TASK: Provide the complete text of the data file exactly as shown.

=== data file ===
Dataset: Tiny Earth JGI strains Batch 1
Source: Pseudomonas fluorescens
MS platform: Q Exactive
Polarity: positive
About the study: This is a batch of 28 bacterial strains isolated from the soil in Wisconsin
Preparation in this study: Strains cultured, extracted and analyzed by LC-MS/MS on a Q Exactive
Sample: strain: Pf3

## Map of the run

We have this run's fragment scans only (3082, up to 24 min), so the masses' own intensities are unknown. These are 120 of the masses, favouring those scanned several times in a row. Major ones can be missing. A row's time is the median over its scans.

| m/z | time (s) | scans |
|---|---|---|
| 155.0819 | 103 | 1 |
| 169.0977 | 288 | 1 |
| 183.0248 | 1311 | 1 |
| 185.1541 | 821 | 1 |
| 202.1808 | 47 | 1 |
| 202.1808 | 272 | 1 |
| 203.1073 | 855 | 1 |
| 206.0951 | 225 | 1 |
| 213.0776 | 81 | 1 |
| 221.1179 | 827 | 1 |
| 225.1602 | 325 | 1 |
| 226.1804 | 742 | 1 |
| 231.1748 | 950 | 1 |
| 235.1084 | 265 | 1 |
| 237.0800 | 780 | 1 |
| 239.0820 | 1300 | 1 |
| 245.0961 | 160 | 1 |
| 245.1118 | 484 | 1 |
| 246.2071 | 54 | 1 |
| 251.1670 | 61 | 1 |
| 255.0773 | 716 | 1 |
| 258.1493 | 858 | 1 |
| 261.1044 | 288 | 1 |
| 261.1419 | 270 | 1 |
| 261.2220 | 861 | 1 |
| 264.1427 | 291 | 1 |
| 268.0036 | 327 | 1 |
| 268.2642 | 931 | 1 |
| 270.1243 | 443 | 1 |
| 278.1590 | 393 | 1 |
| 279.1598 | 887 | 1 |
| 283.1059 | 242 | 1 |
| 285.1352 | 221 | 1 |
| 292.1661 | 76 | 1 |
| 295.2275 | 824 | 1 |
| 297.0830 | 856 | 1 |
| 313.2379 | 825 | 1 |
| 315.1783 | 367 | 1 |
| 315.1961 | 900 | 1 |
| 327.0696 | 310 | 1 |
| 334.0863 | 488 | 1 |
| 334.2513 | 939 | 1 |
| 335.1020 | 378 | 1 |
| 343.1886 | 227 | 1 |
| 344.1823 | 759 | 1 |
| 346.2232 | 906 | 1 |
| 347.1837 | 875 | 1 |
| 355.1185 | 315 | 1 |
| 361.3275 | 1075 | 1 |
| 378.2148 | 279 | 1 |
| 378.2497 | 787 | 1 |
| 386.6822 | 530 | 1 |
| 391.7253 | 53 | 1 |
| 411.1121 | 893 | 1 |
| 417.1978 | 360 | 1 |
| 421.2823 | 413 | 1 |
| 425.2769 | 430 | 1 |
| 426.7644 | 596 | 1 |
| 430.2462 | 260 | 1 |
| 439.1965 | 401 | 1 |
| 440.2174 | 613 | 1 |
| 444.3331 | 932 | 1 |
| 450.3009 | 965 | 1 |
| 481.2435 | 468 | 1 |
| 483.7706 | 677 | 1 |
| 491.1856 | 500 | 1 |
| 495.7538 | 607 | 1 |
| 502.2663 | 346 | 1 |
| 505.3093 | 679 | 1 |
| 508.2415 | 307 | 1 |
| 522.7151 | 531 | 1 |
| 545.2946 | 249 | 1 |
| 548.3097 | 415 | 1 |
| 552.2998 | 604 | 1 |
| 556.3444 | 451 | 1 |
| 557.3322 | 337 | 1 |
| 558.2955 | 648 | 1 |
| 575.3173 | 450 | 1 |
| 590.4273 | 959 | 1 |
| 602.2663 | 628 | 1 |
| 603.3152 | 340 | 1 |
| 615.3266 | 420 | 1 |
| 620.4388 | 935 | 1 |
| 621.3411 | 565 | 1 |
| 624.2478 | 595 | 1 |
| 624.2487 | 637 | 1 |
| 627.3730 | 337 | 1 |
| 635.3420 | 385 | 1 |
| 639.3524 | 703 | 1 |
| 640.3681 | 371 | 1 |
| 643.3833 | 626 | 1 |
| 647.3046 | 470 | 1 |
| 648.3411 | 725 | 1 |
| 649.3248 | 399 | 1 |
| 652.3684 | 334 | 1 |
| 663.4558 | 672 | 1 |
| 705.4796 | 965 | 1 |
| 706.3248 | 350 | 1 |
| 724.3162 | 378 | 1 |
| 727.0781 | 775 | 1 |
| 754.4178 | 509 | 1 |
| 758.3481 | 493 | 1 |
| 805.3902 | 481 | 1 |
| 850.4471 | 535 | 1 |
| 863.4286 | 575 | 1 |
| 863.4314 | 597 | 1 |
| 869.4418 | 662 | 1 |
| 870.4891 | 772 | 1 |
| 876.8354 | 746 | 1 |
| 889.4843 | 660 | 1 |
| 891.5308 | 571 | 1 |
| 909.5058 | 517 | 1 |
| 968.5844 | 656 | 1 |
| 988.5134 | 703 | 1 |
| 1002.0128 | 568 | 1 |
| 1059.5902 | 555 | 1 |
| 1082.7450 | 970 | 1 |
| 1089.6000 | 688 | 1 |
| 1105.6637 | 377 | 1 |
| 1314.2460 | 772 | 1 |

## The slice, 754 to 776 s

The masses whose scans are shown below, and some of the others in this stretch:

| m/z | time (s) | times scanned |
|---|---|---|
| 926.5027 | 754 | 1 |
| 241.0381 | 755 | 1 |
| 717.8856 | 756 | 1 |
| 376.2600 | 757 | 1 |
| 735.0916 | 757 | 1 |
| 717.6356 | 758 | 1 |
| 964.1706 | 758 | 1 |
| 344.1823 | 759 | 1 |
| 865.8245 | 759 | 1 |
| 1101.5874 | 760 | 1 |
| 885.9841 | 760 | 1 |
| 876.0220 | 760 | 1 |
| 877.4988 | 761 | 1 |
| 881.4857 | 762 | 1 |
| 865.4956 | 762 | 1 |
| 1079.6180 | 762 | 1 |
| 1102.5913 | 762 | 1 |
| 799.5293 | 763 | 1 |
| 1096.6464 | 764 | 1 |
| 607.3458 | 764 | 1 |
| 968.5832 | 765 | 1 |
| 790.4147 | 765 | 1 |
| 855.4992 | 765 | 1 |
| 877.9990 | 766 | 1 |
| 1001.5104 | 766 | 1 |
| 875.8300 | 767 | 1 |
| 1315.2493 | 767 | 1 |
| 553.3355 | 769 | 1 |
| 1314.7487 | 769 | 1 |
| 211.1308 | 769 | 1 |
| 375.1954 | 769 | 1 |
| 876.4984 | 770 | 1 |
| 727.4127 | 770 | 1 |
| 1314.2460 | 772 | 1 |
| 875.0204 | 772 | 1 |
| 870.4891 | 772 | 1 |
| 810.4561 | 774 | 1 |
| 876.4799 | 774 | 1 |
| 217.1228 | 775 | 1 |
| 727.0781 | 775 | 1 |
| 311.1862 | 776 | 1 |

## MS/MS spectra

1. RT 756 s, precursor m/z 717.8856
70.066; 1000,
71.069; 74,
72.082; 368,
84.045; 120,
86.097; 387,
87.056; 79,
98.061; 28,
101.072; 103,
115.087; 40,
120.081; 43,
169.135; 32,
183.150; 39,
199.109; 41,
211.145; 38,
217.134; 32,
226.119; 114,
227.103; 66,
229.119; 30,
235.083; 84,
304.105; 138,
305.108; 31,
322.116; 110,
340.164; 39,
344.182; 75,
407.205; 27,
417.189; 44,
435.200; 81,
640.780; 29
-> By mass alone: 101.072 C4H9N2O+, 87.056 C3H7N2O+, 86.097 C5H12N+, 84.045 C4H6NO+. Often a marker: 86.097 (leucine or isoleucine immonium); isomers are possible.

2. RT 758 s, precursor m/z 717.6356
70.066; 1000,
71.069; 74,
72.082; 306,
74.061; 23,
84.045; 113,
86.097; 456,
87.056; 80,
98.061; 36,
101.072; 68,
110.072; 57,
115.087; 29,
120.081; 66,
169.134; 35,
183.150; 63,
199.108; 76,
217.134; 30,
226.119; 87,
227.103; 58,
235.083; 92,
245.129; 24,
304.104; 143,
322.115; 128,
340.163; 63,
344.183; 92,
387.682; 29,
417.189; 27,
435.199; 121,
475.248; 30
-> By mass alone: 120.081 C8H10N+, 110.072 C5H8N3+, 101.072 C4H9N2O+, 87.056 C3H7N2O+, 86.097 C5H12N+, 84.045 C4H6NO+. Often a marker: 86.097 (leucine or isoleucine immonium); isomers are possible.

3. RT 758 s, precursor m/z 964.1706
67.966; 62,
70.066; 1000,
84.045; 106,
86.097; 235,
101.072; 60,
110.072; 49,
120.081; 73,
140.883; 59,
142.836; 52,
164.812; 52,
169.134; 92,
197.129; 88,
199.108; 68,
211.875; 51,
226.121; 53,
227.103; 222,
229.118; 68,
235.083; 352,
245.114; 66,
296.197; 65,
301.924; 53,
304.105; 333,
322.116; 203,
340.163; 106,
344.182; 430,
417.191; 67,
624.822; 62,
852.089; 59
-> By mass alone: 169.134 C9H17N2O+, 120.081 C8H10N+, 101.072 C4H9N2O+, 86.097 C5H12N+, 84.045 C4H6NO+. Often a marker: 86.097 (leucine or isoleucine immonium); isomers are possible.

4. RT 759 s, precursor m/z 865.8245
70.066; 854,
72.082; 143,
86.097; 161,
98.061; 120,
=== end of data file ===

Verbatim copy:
Dataset: Tiny Earth JGI strains Batch 1
Source: Pseudomonas fluorescens
MS platform: Q Exactive
Polarity: positive
About the study: This is a batch of 28 bacterial strains isolated from the soil in Wisconsin
Preparation in this study: Strains cultured, extracted and analyzed by LC-MS/MS on a Q Exactive
Sample: strain: Pf3

## Map of the run

We have this run's fragment scans only (3082, up to 24 min), so the masses' own intensities are unknown. These are 120 of the masses, favouring those scanned several times in a row. Major ones can be missing. A row's time is the median over its scans.

| m/z | time (s) | scans |
|---|---|---|
| 155.0819 | 103 | 1 |
| 169.0977 | 288 | 1 |
| 183.0248 | 1311 | 1 |
| 185.1541 | 821 | 1 |
| 202.1808 | 47 | 1 |
| 202.1808 | 272 | 1 |
| 203.1073 | 855 | 1 |
| 206.0951 | 225 | 1 |
| 213.0776 | 81 | 1 |
| 221.1179 | 827 | 1 |
| 225.1602 | 325 | 1 |
| 226.1804 | 742 | 1 |
| 231.1748 | 950 | 1 |
| 235.1084 | 265 | 1 |
| 237.0800 | 780 | 1 |
| 239.0820 | 1300 | 1 |
| 245.0961 | 160 | 1 |
| 245.1118 | 484 | 1 |
| 246.2071 | 54 | 1 |
| 251.1670 | 61 | 1 |
| 255.0773 | 716 | 1 |
| 258.1493 | 858 | 1 |
| 261.1044 | 288 | 1 |
| 261.1419 | 270 | 1 |
| 261.2220 | 861 | 1 |
| 264.1427 | 291 | 1 |
| 268.0036 | 327 | 1 |
| 268.2642 | 931 | 1 |
| 270.1243 | 443 | 1 |
| 278.1590 | 393 | 1 |
| 279.1598 | 887 | 1 |
| 283.1059 | 242 | 1 |
| 285.1352 | 221 | 1 |
| 292.1661 | 76 | 1 |
| 295.2275 | 824 | 1 |
| 297.0830 | 856 | 1 |
| 313.2379 | 825 | 1 |
| 315.1783 | 367 | 1 |
| 315.1961 | 900 | 1 |
| 327.0696 | 310 | 1 |
| 334.0863 | 488 | 1 |
| 334.2513 | 939 | 1 |
| 335.1020 | 378 | 1 |
| 343.1886 | 227 | 1 |
| 344.1823 | 759 | 1 |
| 346.2232 | 906 | 1 |
| 347.1837 | 875 | 1 |
| 355.1185 | 315 | 1 |
| 361.3275 | 1075 | 1 |
| 378.2148 | 279 | 1 |
| 378.2497 | 787 | 1 |
| 386.6822 | 530 | 1 |
| 391.7253 | 53 | 1 |
| 411.1121 | 893 | 1 |
| 417.1978 | 360 | 1 |
| 421.2823 | 413 | 1 |
| 425.2769 | 430 | 1 |
| 426.7644 | 596 | 1 |
| 430.2462 | 260 | 1 |
| 439.1965 | 401 | 1 |
| 440.2174 | 613 | 1 |
| 444.3331 | 932 | 1 |
| 450.3009 | 965 | 1 |
| 481.2435 | 468 | 1 |
| 483.7706 | 677 | 1 |
| 491.1856 | 500 | 1 |
| 495.7538 | 607 | 1 |
| 502.2663 | 346 | 1 |
| 505.3093 | 679 | 1 |
| 508.2415 | 307 | 1 |
| 522.7151 | 531 | 1 |
| 545.2946 | 249 | 1 |
| 548.3097 | 415 | 1 |
| 552.2998 | 604 | 1 |
| 556.3444 | 451 | 1 |
| 557.3322 | 337 | 1 |
| 558.2955 | 648 | 1 |
| 575.3173 | 450 | 1 |
| 590.4273 | 959 | 1 |
| 602.2663 | 628 | 1 |
| 603.3152 | 340 | 1 |
| 615.3266 | 420 | 1 |
| 620.4388 | 935 | 1 |
| 621.3411 | 565 | 1 |
| 624.2478 | 595 | 1 |
| 624.2487 | 637 | 1 |
| 627.3730 | 337 | 1 |
| 635.3420 | 385 | 1 |
| 639.3524 | 703 | 1 |
| 640.3681 | 371 | 1 |
| 643.3833 | 626 | 1 |
| 647.3046 | 470 | 1 |
| 648.3411 | 725 | 1 |
| 649.3248 | 399 | 1 |
| 652.3684 | 334 | 1 |
| 663.4558 | 672 | 1 |
| 705.4796 | 965 | 1 |
| 706.3248 | 350 | 1 |
| 724.3162 | 378 | 1 |
| 727.0781 | 775 | 1 |
| 754.4178 | 509 | 1 |
| 758.3481 | 493 | 1 |
| 805.3902 | 481 | 1 |
| 850.4471 | 535 | 1 |
| 863.4286 | 575 | 1 |
| 863.4314 | 597 | 1 |
| 869.4418 | 662 | 1 |
| 870.4891 | 772 | 1 |
| 876.8354 | 746 | 1 |
| 889.4843 | 660 | 1 |
| 891.5308 | 571 | 1 |
| 909.5058 | 517 | 1 |
| 968.5844 | 656 | 1 |
| 988.5134 | 703 | 1 |
| 1002.0128 | 568 | 1 |
| 1059.5902 | 555 | 1 |
| 1082.7450 | 970 | 1 |
| 1089.6000 | 688 | 1 |
| 1105.6637 | 377 | 1 |
| 1314.2460 | 772 | 1 |

## The slice, 754 to 776 s

The masses whose scans are shown below, and some of the others in this stretch:

| m/z | time (s) | times scanned |
|---|---|---|
| 926.5027 | 754 | 1 |
| 241.0381 | 755 | 1 |
| 717.8856 | 756 | 1 |
| 376.2600 | 757 | 1 |
| 735.0916 | 757 | 1 |
| 717.6356 | 758 | 1 |
| 964.1706 | 758 | 1 |
| 344.1823 | 759 | 1 |
| 865.8245 | 759 | 1 |
| 1101.5874 | 760 | 1 |
| 885.9841 | 760 | 1 |
| 876.0220 | 760 | 1 |
| 877.4988 | 761 | 1 |
| 881.4857 | 762 | 1 |
| 865.4956 | 762 | 1 |
| 1079.6180 | 762 | 1 |
| 1102.5913 | 762 | 1 |
| 799.5293 | 763 | 1 |
| 1096.6464 | 764 | 1 |
| 607.3458 | 764 | 1 |
| 968.5832 | 765 | 1 |
| 790.4147 | 765 | 1 |
| 855.4992 | 765 | 1 |
| 877.9990 | 766 | 1 |
| 1001.5104 | 766 | 1 |
| 875.8300 | 767 | 1 |
| 1315.2493 | 767 | 1 |
| 553.3355 | 769 | 1 |
| 1314.7487 | 769 | 1 |
| 211.1308 | 769 | 1 |
| 375.1954 | 769 | 1 |
| 876.4984 | 770 | 1 |
| 727.4127 | 770 | 1 |
| 1314.2460 | 772 | 1 |
| 875.0204 | 772 | 1 |
| 870.4891 | 772 | 1 |
| 810.4561 | 774 | 1 |
| 876.4799 | 774 | 1 |
| 217.1228 | 775 | 1 |
| 727.0781 | 775 | 1 |
| 311.1862 | 776 | 1 |

## MS/MS spectra

1. RT 756 s, precursor m/z 717.8856
70.066; 1000,
71.069; 74,
72.082; 368,
84.045; 120,
86.097; 387,
87.056; 79,
98.061; 28,
101.072; 103,
115.087; 40,
120.081; 43,
169.135; 32,
183.150; 39,
199.109; 41,
211.145; 38,
217.134; 32,
226.119; 114,
227.103; 66,
229.119; 30,
235.083; 84,
304.105; 138,
305.108; 31,
322.116; 110,
340.164; 39,
344.182; 75,
407.205; 27,
417.189; 44,
435.200; 81,
640.780; 29
-> By mass alone: 101.072 C4H9N2O+, 87.056 C3H7N2O+, 86.097 C5H12N+, 84.045 C4H6NO+. Often a marker: 86.097 (leucine or isoleucine immonium); isomers are possible.

2. RT 758 s, precursor m/z 717.6356
70.066; 1000,
71.069; 74,
72.082; 306,
74.061; 23,
84.045; 113,
86.097; 456,
87.056; 80,
98.061; 36,
101.072; 68,
110.072; 57,
115.087; 29,
120.081; 66,
169.134; 35,
183.150; 63,
199.108; 76,
217.134; 30,
226.119; 87,
227.103; 58,
235.083; 92,
245.129; 24,
304.104; 143,
322.115; 128,
340.163; 63,
344.183; 92,
387.682; 29,
417.189; 27,
435.199; 121,
475.248; 30
-> By mass alone: 120.081 C8H10N+, 110.072 C5H8N3+, 101.072 C4H9N2O+, 87.056 C3H7N2O+, 86.097 C5H12N+, 84.045 C4H6NO+. Often a marker: 86.097 (leucine or isoleucine immonium); isomers are possible.

3. RT 758 s, precursor m/z 964.1706
67.966; 62,
70.066; 1000,
84.045; 106,
86.097; 235,
101.072; 60,
110.072; 49,
120.081; 73,
140.883; 59,
142.836; 52,
164.812; 52,
169.134; 92,
197.129; 88,
199.108; 68,
211.875; 51,
226.121; 53,
227.103; 222,
229.118; 68,
235.083; 352,
245.114; 66,
296.197; 65,
301.924; 53,
304.105; 333,
322.116; 203,
340.163; 106,
344.182; 430,
417.191; 67,
624.822; 62,
852.089; 59
-> By mass alone: 169.134 C9H17N2O+, 120.081 C8H10N+, 101.072 C4H9N2O+, 86.097 C5H12N+, 84.045 C4H6NO+. Often a marker: 86.097 (leucine or isoleucine immonium); isomers are possible.

4. RT 759 s, precursor m/z 865.8245
70.066; 854,
72.082; 143,
86.097; 161,
98.061; 120,